Here are some facts and statistics about autism, and how it can affect children, adults and their families.  

The term 'autism' is used here to describe all diagnoses on the autism spectrum including classic autism, Asperger syndrome and high-functioning autism.

  • Autism is a serious, lifelong and disabling condition. Without the right support, it can have a profound - sometimes devastating - effect on individuals and families1.
  • Autism is much more common than many people think. There are around 700,000 people in the UK with autism - that's more than 1 in 1002. If you include their families, autism touches the lives of 2.7 million people every day. For further information, read How many people have autism spectrum disorders?
  • Autism doesn't just affect children. Children with autism grow up to be adults with autism3.
  • Autism is a hidden disability - you can't always tell if someone has it4.
  • While autism is incurable, the right support at the right time can make an enormous difference to people's lives5.
  • Over 40% of children with autism have been bullied at school6.
  • Over 50% of children with autism are not in the kind of school their parents believe would best support them7.
  • One in five children with autism has been excluded from school, many more than once8.
  • Nearly two-thirds of adults with autism in England do not have enough support to meet their needs9.
  • At least one in three adults with autism are experiencing severe mental health difficulties due to a lack of support10.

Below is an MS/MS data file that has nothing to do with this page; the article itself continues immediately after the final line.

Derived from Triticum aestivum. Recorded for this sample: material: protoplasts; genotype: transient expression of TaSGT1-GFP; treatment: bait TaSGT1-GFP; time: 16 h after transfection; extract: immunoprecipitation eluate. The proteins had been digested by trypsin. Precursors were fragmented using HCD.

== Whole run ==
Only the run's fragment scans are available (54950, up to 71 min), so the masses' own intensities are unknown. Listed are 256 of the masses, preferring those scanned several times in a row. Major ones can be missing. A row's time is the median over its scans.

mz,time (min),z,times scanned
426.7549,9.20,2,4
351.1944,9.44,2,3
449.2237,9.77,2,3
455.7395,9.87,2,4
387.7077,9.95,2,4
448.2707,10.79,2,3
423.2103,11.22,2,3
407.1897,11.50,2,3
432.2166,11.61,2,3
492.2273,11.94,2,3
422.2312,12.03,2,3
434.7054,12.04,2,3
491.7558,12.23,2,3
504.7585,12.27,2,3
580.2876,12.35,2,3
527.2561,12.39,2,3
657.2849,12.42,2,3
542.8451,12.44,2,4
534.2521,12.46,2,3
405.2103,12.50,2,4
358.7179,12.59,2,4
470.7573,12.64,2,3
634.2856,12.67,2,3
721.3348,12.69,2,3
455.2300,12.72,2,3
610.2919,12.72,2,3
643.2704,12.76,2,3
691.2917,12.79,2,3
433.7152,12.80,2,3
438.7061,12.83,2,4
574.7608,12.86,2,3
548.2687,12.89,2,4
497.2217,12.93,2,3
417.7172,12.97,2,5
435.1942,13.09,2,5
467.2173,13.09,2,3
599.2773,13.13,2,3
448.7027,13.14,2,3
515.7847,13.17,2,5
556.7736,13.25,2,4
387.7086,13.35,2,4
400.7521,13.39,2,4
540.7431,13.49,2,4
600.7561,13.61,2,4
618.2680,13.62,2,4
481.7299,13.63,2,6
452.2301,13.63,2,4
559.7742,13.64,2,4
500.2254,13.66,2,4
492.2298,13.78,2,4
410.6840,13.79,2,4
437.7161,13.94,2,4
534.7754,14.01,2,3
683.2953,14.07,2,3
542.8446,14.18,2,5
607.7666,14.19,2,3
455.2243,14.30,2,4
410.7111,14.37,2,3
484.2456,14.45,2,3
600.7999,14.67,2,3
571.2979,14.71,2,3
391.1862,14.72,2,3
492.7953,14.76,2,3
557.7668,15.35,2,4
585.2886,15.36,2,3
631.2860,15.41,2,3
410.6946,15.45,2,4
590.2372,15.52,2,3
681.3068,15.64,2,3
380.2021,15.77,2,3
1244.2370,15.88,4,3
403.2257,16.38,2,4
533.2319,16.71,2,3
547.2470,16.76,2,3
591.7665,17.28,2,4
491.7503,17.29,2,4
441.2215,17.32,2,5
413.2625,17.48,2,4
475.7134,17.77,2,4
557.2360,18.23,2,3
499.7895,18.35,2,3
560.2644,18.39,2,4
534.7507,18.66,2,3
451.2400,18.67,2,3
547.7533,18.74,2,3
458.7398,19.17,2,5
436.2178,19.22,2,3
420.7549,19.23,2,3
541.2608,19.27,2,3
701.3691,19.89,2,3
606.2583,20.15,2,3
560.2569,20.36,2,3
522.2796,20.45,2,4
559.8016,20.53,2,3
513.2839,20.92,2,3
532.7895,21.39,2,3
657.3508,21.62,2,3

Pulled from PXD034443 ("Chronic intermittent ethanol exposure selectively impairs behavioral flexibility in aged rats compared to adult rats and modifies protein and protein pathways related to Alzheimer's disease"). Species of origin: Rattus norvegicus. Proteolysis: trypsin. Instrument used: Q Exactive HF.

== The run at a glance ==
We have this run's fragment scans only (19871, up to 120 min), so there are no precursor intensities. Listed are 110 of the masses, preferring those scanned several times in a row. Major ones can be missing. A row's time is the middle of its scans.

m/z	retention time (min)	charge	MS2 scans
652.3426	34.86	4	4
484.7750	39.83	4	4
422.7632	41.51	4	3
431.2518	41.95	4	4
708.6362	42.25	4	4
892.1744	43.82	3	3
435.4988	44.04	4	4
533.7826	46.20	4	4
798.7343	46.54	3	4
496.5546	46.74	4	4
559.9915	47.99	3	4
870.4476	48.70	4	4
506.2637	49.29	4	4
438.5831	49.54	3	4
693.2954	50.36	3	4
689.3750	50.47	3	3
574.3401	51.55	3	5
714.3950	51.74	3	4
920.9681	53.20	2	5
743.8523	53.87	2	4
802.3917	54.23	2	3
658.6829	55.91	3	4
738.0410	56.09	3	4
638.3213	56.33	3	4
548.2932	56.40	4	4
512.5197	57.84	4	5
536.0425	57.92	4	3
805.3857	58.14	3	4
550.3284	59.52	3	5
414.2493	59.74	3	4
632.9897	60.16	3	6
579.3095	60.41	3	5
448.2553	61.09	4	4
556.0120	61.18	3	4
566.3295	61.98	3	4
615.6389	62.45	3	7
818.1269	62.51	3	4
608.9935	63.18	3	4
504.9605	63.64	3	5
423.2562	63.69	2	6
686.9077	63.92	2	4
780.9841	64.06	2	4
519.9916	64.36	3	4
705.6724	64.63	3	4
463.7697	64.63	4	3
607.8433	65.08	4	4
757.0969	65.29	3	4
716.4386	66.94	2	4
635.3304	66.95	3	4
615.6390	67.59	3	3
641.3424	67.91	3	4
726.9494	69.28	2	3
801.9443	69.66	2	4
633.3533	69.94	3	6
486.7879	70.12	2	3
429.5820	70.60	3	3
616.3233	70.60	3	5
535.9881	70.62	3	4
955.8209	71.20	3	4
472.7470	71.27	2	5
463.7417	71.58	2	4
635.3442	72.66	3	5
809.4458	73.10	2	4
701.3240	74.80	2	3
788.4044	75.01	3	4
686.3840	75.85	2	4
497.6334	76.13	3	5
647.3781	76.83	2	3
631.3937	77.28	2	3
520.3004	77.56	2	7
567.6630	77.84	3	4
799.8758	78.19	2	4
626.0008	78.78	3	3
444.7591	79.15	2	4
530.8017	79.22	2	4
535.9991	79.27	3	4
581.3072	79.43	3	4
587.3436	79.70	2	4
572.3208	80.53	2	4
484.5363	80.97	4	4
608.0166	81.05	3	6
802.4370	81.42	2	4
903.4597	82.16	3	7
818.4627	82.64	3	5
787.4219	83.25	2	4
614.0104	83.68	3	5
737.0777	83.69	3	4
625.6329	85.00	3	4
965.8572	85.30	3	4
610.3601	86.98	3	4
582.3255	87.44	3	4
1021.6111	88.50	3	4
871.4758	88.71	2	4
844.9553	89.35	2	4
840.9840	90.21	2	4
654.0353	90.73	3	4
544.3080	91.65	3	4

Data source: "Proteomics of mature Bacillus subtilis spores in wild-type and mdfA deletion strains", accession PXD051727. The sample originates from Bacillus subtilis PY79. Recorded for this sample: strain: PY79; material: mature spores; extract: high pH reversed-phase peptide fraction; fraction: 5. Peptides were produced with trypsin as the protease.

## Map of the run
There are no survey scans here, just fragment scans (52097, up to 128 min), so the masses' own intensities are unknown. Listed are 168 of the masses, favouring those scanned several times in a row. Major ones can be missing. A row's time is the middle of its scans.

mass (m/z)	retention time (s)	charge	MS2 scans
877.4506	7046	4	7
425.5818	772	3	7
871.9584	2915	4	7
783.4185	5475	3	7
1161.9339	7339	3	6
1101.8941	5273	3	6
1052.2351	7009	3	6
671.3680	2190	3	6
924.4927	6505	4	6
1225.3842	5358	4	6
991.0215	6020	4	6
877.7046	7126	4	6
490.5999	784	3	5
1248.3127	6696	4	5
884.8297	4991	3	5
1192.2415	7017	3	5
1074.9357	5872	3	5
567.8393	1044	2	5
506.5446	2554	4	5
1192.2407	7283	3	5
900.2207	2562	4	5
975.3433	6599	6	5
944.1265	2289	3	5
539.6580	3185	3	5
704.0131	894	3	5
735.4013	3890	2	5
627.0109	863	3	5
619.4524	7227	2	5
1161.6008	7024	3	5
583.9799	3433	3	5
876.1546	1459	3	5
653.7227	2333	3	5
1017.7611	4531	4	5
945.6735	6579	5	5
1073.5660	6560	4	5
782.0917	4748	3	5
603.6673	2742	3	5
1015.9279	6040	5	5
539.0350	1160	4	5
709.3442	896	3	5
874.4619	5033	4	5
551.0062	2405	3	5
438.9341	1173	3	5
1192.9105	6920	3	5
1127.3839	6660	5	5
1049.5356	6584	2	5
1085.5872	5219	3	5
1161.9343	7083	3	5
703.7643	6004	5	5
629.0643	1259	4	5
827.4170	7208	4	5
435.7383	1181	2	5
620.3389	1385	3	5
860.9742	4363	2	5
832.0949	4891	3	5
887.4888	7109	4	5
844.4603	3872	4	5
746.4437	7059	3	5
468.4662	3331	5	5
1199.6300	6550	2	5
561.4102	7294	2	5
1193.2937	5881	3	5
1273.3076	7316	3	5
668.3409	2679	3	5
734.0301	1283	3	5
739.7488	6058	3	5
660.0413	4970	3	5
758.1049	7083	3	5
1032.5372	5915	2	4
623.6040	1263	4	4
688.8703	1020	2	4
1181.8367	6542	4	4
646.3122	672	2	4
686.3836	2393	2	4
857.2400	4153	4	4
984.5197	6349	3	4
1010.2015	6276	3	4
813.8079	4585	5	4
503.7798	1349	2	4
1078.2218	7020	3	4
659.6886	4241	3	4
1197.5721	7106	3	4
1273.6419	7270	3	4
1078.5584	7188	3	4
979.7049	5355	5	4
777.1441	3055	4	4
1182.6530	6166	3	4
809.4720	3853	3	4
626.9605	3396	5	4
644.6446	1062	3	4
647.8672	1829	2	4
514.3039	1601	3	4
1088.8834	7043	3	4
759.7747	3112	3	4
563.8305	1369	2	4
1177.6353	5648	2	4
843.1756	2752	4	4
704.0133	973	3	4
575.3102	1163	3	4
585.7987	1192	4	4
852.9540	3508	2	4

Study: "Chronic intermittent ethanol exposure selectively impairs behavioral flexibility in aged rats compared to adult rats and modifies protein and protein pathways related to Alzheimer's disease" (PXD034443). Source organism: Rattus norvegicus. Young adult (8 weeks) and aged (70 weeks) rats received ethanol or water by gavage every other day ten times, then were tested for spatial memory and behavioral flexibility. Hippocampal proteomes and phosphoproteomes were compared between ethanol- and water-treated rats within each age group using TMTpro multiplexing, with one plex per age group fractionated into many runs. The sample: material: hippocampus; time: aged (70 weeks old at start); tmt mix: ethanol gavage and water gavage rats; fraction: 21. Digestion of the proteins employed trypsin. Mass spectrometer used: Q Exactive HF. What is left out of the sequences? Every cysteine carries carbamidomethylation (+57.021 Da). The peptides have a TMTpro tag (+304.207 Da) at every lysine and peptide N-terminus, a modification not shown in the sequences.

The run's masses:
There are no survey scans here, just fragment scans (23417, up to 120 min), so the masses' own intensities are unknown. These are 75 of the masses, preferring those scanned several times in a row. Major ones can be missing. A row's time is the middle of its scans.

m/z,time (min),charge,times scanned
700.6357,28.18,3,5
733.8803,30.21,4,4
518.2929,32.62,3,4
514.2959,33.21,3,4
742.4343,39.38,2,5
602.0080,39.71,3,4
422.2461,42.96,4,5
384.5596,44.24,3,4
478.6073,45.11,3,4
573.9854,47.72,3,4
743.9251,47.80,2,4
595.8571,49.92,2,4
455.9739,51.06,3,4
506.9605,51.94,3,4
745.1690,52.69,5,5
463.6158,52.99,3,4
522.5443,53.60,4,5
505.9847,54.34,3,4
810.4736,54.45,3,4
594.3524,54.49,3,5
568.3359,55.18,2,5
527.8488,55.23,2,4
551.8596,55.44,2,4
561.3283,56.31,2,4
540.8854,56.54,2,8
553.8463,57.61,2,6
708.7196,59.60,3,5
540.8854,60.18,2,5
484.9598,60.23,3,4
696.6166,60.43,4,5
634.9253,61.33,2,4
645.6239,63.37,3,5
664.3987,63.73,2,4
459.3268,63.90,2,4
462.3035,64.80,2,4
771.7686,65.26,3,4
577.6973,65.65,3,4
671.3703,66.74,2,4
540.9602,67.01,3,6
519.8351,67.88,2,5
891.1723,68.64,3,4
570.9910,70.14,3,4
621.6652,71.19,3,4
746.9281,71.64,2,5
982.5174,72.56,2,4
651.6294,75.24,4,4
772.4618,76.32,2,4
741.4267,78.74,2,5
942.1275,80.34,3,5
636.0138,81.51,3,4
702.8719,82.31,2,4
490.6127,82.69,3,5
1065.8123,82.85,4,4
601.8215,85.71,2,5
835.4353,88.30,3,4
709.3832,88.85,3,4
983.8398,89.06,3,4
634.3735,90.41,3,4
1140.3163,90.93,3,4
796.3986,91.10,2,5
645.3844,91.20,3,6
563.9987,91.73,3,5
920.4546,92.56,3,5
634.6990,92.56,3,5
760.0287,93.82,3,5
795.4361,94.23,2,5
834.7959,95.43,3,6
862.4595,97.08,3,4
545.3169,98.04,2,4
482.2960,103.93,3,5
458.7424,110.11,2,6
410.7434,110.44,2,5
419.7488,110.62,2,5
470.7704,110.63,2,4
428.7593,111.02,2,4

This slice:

• Only 15% of adults with autism in the UK are in full-time paid employment11.
  • 51% of adults with autism in the UK have spent time with neither a job, nor access to benefits, 10% of those having been in this position for a decade or more12.
  • 61% of those out of work say they want to work13.
  • 79% of those on Incapacity Benefit say they want to work14.


1 Rosenblatt, M (2008). I Exist: the message from adults with autism in England. London: The National Autistic Society, p3, pp5-7
2 Baird, G et al (2006). Prevalence of disorders of the autism spectrum in a population cohort of children in South Thames: the Special Needs and Autism Project (SNAP). The Lancet, 368 (9531), pp210-215
3 Rosenblatt, M op.cit. p37
4 p37
5 p37
6 Batten, A et al (2006). Autism and education: the reality for families today. London: The National Autistic Society, p3
7 p3
8 p3
9 Rosenblatt, M op.cit. p3
10 p3
11 Redman, S et al (2009). Don't Write Me Off: Make the system fair for people with autism. London: The National Autistic Society, p8
12 p6
13 p32
14 p6